Yesterday, Glenn reacted to a story out of Denton, Texas involving an AP U.S. History textbook that contained a highly curious definition of the Second Amendment. The book, which the school district claims is merely “supplemental,” defines the Second Amendment as: “The people have the right to keep and bear arms in a state militia.” TheBlaze has since found a similar example out of South Carolina.
“We were just looking at this textbook in South Carolina – oh, Lindsey Graham’s state – and talking about the Constitution and what it's teaching our kids,” Glenn said on radio this morning. “They feel it's necessary to combine the Second and Third Amendment of the Constitution. I don't know why they feel it necessary to combine all of these things. Just write the Bill of Rights."
A high school in Simponville, S.C. is using a textbook that combines the Second and Third Amendment into one singular sentence:
“The Second and Third Amendments — grant citizens the right to bear arms as members of a militia of citizen-soldiers and prevent the government from housing troops in private homes in peacetime.”
In a separate box on the same page, the textbook paraphrases the Second Amendment as “the right to bear arms,” not the right to “keep” and bear arms. And the Third Amendment is separately shortened to “freedom from quartering troops.”
Source: Facebook Screenshot
The American Textbook Council (ATC) says “The Americans” textbook is considered to be a “widely adopted history textbook” in the United States for “general-level eleventh grade classrooms.”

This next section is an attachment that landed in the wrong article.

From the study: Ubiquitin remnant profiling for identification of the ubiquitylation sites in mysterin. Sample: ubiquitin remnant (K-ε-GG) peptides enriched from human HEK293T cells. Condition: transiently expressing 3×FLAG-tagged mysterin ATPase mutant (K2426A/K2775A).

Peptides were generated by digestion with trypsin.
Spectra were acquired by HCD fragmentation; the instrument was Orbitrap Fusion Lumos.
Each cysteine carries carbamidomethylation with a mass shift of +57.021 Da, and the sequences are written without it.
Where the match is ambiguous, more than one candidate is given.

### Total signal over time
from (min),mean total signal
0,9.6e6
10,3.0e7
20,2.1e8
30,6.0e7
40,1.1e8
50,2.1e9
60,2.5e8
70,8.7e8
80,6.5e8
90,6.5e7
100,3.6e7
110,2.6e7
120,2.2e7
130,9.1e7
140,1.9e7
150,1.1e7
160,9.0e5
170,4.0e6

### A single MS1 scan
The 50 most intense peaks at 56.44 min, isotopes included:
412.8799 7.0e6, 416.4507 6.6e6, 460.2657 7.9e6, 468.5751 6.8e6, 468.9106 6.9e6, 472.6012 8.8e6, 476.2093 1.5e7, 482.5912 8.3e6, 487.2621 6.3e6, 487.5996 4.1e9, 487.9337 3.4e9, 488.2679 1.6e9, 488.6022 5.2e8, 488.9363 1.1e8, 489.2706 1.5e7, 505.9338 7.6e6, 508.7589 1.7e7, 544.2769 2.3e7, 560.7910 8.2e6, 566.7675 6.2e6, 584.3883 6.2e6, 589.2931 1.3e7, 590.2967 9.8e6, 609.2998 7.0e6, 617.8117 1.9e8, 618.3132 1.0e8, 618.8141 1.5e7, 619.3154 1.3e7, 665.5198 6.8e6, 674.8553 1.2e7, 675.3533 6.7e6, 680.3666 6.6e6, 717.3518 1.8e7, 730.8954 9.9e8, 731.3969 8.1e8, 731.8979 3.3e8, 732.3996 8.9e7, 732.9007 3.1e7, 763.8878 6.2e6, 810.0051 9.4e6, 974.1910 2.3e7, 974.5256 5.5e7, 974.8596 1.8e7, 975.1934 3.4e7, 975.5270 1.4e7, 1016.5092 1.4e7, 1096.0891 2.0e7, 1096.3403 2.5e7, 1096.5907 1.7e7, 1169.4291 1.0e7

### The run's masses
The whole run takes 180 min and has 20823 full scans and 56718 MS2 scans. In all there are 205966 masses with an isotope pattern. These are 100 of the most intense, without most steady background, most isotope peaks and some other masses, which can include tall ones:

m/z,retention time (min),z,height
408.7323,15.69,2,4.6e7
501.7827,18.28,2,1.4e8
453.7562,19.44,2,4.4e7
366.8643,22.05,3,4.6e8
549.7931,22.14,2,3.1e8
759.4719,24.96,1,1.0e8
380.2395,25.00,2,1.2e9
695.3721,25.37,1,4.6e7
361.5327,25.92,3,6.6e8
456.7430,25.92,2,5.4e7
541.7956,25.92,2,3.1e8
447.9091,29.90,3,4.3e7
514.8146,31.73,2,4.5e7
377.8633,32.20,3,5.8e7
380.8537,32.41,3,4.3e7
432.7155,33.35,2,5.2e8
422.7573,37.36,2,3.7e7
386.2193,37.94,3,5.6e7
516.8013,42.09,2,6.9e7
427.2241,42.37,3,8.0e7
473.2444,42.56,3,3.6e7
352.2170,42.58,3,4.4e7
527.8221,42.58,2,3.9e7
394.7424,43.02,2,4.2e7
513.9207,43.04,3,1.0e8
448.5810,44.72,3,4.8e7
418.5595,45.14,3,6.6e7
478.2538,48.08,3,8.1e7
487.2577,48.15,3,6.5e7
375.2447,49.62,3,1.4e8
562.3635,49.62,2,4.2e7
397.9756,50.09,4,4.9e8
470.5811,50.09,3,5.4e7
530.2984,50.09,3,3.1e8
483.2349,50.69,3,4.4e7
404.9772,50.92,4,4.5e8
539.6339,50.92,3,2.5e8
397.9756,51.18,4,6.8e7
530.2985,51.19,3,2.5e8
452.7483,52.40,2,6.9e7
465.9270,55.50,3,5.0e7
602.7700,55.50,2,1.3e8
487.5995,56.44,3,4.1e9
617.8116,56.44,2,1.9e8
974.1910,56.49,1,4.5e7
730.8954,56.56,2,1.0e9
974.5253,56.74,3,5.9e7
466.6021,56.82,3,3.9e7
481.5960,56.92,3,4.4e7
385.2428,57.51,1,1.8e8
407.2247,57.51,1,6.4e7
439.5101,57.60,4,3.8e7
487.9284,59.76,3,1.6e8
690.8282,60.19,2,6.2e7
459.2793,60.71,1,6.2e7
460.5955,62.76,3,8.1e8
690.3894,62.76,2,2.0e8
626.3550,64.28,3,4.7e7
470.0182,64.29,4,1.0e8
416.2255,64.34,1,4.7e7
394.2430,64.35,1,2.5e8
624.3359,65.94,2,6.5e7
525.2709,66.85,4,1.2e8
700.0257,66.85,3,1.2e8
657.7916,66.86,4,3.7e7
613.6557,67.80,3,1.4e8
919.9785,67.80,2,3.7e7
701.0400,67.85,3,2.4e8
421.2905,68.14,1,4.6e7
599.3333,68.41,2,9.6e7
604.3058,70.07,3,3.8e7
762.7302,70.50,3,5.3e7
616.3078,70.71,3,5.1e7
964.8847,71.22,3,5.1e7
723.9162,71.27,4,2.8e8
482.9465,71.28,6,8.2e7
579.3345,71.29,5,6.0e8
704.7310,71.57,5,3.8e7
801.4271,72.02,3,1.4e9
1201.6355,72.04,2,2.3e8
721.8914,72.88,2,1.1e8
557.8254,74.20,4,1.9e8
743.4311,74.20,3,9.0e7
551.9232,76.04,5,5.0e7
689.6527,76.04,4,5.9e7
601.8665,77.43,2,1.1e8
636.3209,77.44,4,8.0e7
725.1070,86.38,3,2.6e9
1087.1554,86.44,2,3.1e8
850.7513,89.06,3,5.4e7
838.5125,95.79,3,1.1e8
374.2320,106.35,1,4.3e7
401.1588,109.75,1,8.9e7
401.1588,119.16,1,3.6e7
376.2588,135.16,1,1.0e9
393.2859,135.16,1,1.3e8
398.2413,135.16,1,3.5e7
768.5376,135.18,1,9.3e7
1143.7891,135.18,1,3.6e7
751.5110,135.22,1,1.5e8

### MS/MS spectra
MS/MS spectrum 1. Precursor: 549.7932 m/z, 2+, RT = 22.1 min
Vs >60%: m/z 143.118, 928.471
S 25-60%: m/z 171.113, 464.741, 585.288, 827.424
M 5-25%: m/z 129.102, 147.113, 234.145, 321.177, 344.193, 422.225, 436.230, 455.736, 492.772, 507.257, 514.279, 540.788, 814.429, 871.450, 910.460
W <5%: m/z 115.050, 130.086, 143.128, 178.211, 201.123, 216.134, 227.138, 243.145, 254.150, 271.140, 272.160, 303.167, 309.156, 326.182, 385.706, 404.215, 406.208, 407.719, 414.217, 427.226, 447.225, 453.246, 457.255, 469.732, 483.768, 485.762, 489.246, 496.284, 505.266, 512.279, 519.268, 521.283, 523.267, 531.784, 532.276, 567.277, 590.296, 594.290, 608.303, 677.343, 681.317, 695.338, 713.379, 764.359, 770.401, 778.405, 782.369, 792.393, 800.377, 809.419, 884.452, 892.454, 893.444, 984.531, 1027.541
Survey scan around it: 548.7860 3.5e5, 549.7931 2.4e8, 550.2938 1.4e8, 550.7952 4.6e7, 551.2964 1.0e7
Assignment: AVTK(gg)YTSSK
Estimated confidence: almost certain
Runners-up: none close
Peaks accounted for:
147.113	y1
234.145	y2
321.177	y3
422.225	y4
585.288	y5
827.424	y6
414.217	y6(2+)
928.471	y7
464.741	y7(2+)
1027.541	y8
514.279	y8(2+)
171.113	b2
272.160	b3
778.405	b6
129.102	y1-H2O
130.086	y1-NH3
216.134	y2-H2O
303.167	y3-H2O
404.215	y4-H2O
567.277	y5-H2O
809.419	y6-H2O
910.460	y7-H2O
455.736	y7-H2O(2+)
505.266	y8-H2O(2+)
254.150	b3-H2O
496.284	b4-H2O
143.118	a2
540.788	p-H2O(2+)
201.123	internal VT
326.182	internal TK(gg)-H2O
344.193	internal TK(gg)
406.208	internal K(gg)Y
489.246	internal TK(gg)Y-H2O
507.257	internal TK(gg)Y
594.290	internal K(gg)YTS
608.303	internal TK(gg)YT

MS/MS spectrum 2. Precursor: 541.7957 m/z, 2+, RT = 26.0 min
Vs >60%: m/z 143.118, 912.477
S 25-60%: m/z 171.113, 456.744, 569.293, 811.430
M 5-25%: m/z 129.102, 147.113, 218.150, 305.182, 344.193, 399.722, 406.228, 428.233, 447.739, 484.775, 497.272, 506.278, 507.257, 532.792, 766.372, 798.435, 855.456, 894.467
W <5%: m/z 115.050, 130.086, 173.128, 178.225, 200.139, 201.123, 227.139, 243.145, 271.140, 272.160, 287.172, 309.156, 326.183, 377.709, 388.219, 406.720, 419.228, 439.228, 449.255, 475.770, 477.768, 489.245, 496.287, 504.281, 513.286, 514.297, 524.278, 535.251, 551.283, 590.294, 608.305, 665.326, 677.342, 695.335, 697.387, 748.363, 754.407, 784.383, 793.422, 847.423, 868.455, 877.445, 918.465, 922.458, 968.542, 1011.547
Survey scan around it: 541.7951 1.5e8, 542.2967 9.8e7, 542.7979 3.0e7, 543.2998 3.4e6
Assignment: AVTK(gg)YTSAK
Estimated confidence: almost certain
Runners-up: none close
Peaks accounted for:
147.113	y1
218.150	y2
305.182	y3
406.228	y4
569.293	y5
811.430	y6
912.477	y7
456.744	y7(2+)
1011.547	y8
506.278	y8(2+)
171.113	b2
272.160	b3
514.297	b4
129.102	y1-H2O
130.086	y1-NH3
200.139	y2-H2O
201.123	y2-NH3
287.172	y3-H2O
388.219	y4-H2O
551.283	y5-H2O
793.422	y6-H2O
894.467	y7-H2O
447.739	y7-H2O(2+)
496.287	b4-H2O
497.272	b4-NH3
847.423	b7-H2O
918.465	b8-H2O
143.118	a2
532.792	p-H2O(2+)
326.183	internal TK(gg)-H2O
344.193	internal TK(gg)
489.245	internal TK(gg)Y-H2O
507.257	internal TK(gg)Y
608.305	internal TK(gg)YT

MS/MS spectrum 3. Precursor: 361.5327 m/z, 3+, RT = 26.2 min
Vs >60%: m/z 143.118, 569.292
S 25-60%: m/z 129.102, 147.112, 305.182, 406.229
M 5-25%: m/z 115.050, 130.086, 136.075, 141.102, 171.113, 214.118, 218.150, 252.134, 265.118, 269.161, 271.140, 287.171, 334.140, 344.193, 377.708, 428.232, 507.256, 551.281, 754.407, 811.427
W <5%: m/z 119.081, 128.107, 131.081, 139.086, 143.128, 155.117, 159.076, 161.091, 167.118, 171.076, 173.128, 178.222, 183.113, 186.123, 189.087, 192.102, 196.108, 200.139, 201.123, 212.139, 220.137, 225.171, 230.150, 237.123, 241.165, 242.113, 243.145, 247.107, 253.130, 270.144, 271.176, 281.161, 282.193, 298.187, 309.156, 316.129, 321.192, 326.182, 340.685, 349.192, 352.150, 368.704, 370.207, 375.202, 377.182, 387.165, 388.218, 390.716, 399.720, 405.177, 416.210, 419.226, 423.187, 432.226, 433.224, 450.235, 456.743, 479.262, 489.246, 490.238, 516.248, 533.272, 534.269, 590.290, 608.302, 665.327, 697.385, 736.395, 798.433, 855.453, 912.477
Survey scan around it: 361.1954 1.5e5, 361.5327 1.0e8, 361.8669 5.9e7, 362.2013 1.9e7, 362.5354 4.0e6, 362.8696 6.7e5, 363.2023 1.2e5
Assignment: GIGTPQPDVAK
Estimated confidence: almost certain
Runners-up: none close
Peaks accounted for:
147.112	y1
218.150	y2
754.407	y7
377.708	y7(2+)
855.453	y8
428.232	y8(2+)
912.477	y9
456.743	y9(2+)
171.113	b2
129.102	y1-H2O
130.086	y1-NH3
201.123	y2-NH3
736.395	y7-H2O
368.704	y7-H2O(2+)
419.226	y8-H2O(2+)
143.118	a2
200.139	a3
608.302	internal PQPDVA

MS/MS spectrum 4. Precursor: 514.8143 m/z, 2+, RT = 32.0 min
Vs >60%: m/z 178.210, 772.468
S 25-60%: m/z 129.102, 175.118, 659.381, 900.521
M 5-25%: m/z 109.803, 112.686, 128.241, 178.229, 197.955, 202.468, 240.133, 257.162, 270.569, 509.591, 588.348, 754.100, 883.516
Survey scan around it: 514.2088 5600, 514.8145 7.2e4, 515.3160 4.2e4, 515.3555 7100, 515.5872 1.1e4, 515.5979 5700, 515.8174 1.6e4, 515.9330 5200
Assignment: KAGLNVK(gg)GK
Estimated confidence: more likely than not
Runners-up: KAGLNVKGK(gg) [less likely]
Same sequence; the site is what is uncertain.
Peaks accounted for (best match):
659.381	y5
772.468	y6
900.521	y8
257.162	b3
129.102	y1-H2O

You might also notice that the Second and Third Amendments are strangely grouped together in a confusion way. The wording could easily be misconstrued as to mean the right to bear arms is linked to preventing the government from housing troops during peacetime, which is not the case.
“There's a lot wrong with it,” Stu said of the definition. “And everybody is focusing on the Second Amendment because that's the one that's really important. And the Third Amendment is the joke amendment because we don't have any problems with quartering soldiers in our homes. However, that is still an incorrect summary…. basically, [the Third Amendment] bans [quartering] all the time and they don't even mention it in there. Again, is it a huge thing? No. But why not get it right?"
“Why not get it right, and why do you have to put them together,” Glenn asked. The Founders didn't put them together. They are not together. And by making it the same sentence, basically, to me, you could read this as saying, ‘Well, you have a right to be in a militia and have a gun to stop somebody from quartering somebody in your home.’”
“What they are doing is what they do with all of it – make it confusing, muddy the waters, so nobody really knows what it means. And then they are free to do anything they want,” he continued. “I'm telling you, we have lost your country. Because these textbooks, they have been found in South Carolina. They are found in Texas. I can guarantee you they are all over in New York. We’ve lost at least one generation. We have got to double our efforts to hold on to our children. Forget about the bigger picture. Hold on tightly to your children and to your own faith and to the things that you know to be true. And strengthen them.”